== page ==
(Cthulhu with a Sombrero) (Image source unknown. Maybe here?)

In come 2 Mexican men, enemies, but are trying to escape Cthulhu’s destruction. On their race to the boat at the bottom of a deadly cliff, they find dark magic and find that they can use it to aid their descent or disrupt his opponent with it by casting spells.

So the idea of the game is to descend down the cliff. As you go, you pick up from 1 to 3 dark magic points. A spell will cost a certain amount of dark magic points. The spells will be “Spawn Vine” to help progress down, “Spawn tentacle” to harm your enemy, “Immunity” that will make you immune to tentacles, and “Cthulhu attack” which is really expensive (you have to save up by not casting any spells), but it sends the player back many spaces (20 or so) which is almost back to the start.

The levels will be semi-random with randomized spots for “portals” which are where you cast vines and tentacles to come from.

The art style will be hand painted textures on 3D models, and we will be using Unity to create the game in C#.

Game Jamming

This weekend we will be embarking on a journey into the jam… of games.

Stuart, Alex and I on a team against other teams of fellow AIE members at the AIE floor. The theme was announced at 7pm which ended up being…



(I know, that’s from “Inception” but screw you).

After much discussion and broken bones (I wasn’t there for that part)… we decided on a game idea. The idea is basically checkers but with ninjas. There will be 2 players, each with a single ninja. The ninja can move to any square in a 3×3 area around it, but the catch is that when the player does this he can choose to create a ghost ninja that the other player cannot detect (they just see a normal ninja).

We thought hard about how we would do this without networking and thought that the best thing to do would be to have the player choose between 4 different coloured ninjas and they select one by dragging it down onto the board in the position they want the ninja to move to. But I hear you say “But the other player will see this won’t they huh? huh?” Yeahsss… But to do this they can either left click or right click and then drag the ninja onto the board. depending on which of these you do, the ninja is either clones or moved. The reason we have colours is mainly so someone can actually remember which of THEIR ninja is the real one. (I know I’d forget).

We don’t have a name yet, but in the code we called it “Shadow Clone”.

So that’s the planning stage. Look around for more posts to continue the plot of the ninja.

Game Jam progress

Friday and Saturday Morning.

Which seemed like the same day, we had Alex pump out some pretty sweet looking grass, rocks and bamboo for the level textures. Then after a few hours we had a state machine going. The state machine was my handy work and I managed to get it to run everything from the game playing state, and calling the ChangeState function on the same state again reset the game. In the meantime, Stuart was working on the getting the player to move around and we were both deciding on some key concepts like how Z ordering would work.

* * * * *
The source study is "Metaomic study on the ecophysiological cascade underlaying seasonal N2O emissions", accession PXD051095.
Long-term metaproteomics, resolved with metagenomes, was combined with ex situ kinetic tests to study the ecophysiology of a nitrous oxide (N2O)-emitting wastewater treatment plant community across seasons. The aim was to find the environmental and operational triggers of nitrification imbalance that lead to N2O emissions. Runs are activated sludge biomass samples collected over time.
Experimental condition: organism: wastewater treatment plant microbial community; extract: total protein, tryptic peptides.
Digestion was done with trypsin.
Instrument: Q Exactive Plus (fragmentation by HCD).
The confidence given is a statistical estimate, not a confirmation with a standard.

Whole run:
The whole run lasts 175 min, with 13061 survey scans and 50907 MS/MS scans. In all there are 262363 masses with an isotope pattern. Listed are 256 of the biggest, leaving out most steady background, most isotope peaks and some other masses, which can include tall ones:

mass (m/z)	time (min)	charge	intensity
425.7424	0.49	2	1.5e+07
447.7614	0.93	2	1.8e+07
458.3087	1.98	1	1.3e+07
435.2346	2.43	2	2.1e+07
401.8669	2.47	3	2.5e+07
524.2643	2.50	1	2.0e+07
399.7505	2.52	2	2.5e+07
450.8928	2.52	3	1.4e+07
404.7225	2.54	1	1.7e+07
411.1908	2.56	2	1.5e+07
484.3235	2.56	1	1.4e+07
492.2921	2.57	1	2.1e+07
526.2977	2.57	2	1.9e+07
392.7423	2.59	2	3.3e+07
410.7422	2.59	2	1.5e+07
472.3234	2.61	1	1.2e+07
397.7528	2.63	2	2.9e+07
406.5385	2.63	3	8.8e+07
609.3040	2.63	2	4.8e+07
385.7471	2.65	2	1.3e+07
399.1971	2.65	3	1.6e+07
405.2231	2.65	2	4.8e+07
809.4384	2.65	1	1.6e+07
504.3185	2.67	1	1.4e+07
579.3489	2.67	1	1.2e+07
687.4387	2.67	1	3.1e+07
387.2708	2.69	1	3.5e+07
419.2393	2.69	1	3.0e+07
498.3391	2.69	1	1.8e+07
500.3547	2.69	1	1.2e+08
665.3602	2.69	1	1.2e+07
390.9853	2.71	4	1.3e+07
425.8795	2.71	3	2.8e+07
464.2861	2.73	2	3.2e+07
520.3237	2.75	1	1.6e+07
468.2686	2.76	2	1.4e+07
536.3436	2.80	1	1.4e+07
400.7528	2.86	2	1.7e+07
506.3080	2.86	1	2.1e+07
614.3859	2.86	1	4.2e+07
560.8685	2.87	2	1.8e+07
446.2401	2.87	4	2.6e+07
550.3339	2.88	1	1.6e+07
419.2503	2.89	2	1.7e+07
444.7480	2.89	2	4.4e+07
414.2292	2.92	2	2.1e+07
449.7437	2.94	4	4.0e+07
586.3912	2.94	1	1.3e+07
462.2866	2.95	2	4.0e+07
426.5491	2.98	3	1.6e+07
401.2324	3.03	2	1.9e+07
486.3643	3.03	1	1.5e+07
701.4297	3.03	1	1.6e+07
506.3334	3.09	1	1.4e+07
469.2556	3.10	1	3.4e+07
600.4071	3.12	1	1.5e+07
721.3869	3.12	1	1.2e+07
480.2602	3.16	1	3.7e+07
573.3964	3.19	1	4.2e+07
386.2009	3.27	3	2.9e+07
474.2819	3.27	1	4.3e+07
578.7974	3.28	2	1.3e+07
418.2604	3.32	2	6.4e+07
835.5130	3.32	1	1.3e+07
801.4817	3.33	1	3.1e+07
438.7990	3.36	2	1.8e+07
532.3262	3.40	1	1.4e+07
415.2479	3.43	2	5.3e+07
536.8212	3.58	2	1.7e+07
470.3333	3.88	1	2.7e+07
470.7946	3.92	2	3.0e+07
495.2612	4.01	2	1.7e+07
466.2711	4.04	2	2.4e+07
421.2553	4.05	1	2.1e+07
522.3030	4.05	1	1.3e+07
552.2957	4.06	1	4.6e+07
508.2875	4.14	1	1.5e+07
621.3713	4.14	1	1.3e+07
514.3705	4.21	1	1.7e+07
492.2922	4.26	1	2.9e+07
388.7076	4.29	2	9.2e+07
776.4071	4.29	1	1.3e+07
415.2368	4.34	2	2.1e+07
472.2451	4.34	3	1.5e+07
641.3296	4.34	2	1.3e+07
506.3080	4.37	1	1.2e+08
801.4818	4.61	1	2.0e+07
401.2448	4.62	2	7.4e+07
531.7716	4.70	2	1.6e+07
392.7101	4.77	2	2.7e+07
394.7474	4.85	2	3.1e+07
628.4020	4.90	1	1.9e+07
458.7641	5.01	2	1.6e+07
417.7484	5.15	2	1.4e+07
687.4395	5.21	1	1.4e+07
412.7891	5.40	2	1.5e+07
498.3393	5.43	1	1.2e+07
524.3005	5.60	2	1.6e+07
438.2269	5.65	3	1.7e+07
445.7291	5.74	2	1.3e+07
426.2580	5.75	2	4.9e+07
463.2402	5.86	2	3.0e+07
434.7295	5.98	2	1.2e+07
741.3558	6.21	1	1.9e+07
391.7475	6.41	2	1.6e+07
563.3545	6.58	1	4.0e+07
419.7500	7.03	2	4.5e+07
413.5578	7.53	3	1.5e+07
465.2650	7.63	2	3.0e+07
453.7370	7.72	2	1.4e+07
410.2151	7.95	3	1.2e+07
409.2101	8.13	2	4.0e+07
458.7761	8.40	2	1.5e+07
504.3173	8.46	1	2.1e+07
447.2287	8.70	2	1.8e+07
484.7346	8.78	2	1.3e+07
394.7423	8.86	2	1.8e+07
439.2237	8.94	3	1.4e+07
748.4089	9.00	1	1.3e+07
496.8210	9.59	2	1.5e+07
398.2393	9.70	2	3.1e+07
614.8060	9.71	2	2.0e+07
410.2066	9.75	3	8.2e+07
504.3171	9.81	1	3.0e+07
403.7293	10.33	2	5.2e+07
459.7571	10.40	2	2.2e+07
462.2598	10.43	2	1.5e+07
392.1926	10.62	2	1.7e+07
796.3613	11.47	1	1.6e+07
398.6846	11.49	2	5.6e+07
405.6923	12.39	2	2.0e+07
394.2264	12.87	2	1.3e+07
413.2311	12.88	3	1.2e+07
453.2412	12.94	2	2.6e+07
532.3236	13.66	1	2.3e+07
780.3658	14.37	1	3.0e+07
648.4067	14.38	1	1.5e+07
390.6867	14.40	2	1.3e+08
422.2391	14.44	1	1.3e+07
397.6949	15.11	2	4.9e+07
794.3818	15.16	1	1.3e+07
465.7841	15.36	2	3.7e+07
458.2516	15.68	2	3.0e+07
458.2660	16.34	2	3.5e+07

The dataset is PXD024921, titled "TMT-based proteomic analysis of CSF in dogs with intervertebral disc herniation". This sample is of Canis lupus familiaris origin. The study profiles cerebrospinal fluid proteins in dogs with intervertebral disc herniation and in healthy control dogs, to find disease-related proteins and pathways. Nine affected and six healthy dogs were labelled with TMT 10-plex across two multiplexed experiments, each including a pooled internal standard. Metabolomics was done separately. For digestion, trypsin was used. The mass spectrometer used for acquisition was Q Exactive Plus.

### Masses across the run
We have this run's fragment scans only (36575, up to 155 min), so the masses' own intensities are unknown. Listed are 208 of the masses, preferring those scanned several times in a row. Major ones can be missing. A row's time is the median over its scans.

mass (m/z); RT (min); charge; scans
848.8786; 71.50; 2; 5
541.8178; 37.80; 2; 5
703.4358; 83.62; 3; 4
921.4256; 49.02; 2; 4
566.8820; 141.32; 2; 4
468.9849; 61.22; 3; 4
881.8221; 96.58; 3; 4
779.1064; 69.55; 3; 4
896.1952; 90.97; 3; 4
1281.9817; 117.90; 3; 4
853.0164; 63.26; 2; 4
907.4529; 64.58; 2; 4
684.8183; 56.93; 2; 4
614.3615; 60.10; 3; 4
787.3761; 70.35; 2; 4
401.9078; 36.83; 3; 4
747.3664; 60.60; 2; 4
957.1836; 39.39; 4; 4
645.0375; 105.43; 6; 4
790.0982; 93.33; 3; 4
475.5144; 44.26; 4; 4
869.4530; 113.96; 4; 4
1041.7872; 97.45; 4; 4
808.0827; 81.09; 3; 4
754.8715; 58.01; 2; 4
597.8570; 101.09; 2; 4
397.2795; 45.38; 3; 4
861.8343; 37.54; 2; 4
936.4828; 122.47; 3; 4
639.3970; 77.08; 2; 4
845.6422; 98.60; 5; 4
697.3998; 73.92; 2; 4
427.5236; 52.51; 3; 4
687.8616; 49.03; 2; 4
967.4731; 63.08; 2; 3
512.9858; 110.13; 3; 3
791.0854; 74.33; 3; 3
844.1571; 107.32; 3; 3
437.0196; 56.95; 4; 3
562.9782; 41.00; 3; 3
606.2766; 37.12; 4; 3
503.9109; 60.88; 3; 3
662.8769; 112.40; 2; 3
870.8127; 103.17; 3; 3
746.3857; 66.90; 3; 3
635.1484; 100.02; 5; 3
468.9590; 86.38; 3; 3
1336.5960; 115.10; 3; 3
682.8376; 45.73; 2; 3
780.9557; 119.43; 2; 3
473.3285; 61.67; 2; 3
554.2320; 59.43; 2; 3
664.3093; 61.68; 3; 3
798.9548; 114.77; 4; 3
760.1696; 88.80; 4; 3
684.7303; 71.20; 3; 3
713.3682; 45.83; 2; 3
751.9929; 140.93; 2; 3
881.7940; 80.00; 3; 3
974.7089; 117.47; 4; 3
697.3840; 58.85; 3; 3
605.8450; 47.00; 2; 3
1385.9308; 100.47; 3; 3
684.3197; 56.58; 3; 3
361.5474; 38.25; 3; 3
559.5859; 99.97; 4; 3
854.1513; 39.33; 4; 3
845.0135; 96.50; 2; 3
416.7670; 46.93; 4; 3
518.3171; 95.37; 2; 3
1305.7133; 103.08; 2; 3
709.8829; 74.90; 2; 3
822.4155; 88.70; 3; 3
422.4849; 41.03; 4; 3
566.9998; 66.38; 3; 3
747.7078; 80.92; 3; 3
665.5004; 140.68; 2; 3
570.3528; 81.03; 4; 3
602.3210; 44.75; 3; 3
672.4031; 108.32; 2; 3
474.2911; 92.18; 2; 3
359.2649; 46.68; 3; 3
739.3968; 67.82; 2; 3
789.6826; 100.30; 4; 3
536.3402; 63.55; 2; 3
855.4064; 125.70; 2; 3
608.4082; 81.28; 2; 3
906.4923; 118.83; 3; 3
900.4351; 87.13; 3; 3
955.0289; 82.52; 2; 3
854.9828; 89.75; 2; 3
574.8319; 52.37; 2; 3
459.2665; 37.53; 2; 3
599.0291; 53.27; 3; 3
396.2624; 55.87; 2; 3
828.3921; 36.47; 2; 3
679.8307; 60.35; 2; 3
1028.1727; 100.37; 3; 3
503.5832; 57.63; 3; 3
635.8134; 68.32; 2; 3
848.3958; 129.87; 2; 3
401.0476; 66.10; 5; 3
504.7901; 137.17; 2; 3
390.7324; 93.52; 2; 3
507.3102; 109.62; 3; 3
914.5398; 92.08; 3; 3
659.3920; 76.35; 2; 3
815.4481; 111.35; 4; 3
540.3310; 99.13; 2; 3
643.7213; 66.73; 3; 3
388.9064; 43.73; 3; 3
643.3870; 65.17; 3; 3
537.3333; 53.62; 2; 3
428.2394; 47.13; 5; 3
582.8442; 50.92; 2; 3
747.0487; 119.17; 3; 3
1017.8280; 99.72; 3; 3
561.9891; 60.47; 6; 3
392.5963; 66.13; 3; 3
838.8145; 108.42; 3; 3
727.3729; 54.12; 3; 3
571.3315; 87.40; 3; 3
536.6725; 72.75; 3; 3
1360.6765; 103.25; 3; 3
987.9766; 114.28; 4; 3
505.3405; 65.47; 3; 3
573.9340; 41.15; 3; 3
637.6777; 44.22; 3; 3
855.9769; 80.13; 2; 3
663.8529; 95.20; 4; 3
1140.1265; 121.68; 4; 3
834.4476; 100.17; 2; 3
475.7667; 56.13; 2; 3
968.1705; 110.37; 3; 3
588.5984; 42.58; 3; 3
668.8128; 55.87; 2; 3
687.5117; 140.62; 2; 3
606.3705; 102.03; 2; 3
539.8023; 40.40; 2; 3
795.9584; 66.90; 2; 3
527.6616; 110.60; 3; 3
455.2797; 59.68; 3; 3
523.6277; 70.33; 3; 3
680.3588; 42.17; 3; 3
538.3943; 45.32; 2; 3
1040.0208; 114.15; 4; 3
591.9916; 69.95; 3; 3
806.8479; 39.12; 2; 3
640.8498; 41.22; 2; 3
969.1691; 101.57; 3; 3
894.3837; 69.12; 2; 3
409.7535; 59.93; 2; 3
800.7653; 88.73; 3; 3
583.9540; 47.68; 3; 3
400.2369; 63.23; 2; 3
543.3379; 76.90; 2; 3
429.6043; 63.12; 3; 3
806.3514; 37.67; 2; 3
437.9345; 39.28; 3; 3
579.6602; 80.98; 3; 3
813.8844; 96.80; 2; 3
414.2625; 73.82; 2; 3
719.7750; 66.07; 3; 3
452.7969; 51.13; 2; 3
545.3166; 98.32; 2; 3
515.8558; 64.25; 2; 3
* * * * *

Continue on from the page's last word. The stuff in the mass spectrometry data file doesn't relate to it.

Not really much to show at this stage of the jam; just core mechanics needed to build up from.

Day 2.

We have not had very much sleep. I got about 5 hours (accidentally. I was only going to have 3, but I felt awesome after it…) and when I got back to the room we were in, Stuart had pumped out the code to get the players moving in the squares which was wicked.

From there, Alex had done a nice looking Ninja. We were planning on animating the ninjas but only towards to end of the jam if we had time. Alex had also re-made the graphics to a new style and made a start on the HUD graphics.

I implemented a camera controller with smooth movements which looked really good. This was done by a Camera class with a normal position and a target position. The camera would ease into the X and Y of the target, getting slower the closer it got. This is my favourite formula in programming ever. We also got the graphics in and had the ninjas moving around which looked nice.


(This is still the old graphics)

At this point, the ninjas simply teleport to their position without any way of knowing what’s happening. So we planned on adding in an explosion which I made a start on in Flash. It turned out really well in the end after a few attempts. I tried to make the smoke pull inwards towards the centre of the cloud as it moved upwards. After that I added a purple tint to it so it looked like a ninja puff of smoke. I then exported it into a PNG sequence for importing into XNA.


At this point, Stuart had left for a concert so I began implementing more smooth ninja movements and getting the camera to position its self on the players properly.